replying to Y.Yokoyama et al. Nature Communications https://doi.org/10.1038/s41467-022-33952-z (2022)
Our recent ice sheet reconstruction, PaleoMIST 1.0, was created on the basis of using near-field (i.e., ice sheet proximal) geological constraints. This was done so that it would be independent of far-field relative sea level observations, that are subject to uncertainties in the global distribution of ice, and deep sea proxy based global mean sea level reconstructions, which have large uncertainties due to temperature and salinity effects. We do not disagree with the interpretation of the far-field data highlighted by Yokoyama et al., but emphasise that near-field constraints should be the starting point for reconstructing ice sheets.
We thank Yokoyama et al. for the opportunity to further discuss our ice sheet and paleotopography reconstruction, PaleoMIST 1.01 and acknowledge their extensive work acquiring sea level proxy data.
Yokoyama et al. state: community efforts have led to better understanding of the GMSL (e.g., PALSEA). We agree, and this is why we provided a comparison of our modelled sea level against scrutinised paleo relative sea level proxies for over 150 regions2, primarily taken from databases assembled by the HOLSEA project3. We focused on including datasets that we used to reduce the misfit with modelled near-field relative sea level in North America4,5 and Europe6,7,8. We included a far-field dataset from southeastern Asia9 and selected locations in tropical regions based on a database of coral relative sea level proxies10, including Tahiti and the Huon Peninsula. This model-data comparison was used to justify the Earth model used in our reconstruction.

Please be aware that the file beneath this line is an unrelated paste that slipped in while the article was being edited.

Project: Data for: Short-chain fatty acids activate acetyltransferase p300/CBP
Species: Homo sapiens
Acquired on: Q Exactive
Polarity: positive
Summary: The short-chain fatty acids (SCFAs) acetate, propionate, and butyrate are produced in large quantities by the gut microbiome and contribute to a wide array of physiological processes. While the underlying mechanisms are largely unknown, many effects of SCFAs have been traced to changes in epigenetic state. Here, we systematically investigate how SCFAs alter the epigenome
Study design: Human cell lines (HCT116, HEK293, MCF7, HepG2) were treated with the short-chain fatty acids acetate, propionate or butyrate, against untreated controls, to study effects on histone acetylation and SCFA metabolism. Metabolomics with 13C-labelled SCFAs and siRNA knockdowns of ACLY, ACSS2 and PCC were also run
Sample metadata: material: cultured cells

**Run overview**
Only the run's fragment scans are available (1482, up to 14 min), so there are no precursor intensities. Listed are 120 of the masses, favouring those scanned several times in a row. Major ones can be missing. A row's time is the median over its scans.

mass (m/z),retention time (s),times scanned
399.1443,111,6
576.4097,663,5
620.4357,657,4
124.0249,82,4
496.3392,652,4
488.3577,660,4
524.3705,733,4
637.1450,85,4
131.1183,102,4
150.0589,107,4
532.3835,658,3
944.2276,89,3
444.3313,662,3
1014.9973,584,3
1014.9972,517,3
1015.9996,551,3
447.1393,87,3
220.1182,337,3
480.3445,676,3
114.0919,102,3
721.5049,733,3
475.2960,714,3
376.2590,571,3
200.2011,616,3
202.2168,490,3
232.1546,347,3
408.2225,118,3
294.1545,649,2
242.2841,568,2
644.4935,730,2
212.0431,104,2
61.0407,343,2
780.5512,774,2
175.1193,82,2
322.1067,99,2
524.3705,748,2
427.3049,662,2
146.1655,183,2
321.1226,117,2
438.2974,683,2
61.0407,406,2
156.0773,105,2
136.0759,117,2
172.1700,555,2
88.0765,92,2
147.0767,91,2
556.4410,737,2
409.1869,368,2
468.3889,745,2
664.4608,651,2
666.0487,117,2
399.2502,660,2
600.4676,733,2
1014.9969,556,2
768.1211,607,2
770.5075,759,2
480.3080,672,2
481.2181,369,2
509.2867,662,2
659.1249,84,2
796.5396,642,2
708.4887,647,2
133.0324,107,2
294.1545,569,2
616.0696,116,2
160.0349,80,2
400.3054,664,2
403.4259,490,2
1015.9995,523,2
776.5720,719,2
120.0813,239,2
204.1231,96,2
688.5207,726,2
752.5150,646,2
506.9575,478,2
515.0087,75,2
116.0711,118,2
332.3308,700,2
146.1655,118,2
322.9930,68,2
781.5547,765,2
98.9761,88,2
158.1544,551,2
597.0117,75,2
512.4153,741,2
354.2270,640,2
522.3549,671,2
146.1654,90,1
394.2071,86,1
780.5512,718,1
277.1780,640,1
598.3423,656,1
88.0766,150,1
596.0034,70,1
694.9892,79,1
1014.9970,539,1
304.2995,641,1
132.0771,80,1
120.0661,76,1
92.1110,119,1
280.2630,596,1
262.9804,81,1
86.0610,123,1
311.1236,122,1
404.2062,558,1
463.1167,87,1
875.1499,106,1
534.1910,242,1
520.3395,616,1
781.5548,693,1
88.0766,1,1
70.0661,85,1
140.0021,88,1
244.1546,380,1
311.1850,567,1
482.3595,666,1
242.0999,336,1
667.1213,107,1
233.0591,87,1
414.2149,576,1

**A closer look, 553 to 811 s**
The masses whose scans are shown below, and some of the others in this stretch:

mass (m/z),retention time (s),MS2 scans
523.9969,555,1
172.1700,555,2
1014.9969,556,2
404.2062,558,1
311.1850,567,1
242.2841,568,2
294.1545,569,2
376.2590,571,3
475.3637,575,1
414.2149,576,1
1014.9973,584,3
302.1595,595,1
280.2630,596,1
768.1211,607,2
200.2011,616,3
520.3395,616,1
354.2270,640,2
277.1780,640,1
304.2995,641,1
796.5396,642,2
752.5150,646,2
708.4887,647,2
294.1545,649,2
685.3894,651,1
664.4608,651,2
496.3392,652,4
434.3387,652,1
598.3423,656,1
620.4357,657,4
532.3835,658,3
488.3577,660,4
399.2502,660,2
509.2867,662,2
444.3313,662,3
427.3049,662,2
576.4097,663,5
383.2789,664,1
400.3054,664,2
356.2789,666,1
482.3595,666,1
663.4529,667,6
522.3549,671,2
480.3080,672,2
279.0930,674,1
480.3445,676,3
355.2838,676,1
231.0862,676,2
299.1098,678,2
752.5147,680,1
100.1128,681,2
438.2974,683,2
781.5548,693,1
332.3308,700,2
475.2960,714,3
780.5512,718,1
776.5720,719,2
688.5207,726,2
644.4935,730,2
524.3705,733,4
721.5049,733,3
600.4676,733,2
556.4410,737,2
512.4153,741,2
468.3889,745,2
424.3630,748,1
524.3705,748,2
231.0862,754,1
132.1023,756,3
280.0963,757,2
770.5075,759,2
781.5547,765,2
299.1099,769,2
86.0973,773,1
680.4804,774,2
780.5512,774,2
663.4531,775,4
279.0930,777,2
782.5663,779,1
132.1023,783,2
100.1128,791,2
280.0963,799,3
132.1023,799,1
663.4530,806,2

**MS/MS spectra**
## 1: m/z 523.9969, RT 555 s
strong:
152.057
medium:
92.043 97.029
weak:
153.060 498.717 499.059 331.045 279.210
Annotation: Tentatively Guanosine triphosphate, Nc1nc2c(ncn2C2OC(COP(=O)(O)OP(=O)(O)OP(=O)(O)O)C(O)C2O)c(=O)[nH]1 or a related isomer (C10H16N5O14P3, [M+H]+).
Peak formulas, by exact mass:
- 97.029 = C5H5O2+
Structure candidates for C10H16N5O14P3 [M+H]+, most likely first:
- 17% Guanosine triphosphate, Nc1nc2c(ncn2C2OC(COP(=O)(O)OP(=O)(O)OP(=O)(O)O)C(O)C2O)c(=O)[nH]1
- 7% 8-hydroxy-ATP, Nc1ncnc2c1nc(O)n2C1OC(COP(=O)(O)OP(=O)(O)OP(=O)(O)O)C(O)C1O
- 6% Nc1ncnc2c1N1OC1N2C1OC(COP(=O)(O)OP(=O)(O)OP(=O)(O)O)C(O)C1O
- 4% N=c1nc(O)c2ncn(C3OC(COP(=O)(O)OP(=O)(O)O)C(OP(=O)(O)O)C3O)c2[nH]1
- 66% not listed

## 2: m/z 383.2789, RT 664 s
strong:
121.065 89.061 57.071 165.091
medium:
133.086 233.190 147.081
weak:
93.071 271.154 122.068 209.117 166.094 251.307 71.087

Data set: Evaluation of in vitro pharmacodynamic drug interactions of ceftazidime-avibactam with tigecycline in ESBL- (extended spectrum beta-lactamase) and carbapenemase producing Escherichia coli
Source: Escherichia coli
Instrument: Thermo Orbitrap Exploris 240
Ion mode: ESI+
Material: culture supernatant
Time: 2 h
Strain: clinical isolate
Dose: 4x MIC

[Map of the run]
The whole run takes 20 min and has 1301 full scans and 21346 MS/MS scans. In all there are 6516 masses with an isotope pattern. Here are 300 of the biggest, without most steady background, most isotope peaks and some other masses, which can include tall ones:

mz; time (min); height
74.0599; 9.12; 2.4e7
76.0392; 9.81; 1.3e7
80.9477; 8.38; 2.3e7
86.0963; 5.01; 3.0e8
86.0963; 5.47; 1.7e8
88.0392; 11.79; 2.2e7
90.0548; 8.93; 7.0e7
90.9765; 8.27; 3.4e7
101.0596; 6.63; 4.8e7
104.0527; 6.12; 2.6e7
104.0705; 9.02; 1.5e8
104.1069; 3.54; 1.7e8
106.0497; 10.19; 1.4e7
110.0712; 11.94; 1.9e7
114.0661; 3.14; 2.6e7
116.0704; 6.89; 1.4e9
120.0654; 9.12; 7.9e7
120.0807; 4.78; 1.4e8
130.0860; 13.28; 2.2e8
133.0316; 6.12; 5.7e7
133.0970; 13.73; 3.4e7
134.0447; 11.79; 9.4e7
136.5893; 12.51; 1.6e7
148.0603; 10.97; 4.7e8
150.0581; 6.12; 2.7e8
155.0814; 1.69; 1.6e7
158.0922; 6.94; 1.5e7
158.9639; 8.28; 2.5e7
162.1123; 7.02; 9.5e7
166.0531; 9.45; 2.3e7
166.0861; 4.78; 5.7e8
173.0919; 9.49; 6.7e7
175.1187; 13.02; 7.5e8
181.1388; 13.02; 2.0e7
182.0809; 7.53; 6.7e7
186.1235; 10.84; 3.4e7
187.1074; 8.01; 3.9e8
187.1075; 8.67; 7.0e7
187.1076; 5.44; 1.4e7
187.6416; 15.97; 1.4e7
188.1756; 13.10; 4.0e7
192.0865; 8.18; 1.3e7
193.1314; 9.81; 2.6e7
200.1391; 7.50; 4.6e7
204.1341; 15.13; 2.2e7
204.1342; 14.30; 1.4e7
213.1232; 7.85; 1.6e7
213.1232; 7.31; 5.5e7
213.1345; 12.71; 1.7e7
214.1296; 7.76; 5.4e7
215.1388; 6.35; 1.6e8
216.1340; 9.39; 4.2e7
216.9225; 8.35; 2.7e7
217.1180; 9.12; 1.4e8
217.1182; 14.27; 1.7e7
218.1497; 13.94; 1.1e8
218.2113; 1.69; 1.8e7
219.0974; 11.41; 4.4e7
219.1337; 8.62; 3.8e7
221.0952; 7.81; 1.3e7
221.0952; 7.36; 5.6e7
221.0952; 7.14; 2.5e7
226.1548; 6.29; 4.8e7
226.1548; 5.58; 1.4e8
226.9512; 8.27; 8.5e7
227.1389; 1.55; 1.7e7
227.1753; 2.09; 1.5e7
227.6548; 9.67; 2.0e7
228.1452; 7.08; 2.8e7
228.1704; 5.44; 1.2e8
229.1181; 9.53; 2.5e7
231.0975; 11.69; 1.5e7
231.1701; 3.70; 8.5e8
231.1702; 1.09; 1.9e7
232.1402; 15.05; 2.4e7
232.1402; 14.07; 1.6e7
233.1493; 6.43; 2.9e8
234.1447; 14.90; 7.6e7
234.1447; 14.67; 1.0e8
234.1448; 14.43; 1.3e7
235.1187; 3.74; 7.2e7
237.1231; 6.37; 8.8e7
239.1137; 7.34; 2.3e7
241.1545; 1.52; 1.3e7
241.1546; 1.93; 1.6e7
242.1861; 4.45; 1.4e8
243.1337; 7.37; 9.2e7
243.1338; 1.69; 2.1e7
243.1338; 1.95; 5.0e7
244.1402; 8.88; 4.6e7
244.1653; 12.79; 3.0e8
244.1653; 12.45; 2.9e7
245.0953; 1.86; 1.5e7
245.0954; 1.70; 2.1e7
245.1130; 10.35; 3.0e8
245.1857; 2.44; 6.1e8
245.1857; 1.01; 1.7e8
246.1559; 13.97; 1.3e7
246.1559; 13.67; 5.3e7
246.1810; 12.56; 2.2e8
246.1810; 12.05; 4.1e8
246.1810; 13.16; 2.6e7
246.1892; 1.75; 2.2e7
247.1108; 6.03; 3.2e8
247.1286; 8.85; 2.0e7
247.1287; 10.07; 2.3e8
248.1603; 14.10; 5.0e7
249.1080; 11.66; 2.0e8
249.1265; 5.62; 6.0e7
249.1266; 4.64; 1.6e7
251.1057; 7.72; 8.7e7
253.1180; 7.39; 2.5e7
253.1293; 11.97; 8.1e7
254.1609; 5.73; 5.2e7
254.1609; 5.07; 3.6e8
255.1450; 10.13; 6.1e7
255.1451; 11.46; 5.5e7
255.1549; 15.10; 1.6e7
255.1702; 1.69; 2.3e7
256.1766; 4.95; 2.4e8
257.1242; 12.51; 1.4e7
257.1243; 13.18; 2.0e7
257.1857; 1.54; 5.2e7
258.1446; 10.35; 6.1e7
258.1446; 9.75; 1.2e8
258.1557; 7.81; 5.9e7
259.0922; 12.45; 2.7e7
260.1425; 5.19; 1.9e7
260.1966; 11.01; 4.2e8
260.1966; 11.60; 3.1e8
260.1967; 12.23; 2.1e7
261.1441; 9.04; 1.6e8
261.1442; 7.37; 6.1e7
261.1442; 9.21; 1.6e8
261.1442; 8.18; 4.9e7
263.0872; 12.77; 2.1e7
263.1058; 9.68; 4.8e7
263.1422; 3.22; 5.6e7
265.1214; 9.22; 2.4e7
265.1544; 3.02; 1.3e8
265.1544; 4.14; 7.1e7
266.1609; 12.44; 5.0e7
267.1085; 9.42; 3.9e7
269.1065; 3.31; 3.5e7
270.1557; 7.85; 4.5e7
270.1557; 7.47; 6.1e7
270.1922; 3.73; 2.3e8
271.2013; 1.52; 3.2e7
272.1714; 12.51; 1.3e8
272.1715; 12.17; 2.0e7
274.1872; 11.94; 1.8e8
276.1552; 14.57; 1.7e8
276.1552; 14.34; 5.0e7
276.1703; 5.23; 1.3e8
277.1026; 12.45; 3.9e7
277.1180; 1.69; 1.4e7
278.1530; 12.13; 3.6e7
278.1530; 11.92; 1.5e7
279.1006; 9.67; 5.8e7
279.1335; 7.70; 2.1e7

No standardised database exists for the LGM, so we entered data from a few well known far-field areas to test if the ice sheet volume in our reconstruction was reasonable. This was neither claimed nor meant to be a comprehensive review, and we unintentionally missed adding some data from the Bonaparte Gulf11. We do dispute the interpretation of Yokoyama et al. that relative sea level lowstand was between −120.6 and −124.5 m at the location of core GC5 in the Bonaparte Gulf. Here, we have included this data, along with several other far-field sites (Fig. 1).
For the Great Barrier Reef, when converting the data from ref. 12 to index points, we made an error by subtracting half of the water depth range estimate instead of adding. As a result, the index points plotted below the depth of the sample, instead of above. We apologise to Yokoyama et al. for this error. We do not dispute their interpretations. The corrected plot is shown in Fig. 1.
Originally, we conservatively set proxies with large uncertainties (i.e., >10 m)10,13 to be marine limiting (i.e., sea level was above the elevation of the indicator). Such large uncertainties reduce the utility of these data to precisely define paleo sea level. Here, we plot them as sea level indicators (index points), using different colours for data with vertical uncertainties below and above 10 m.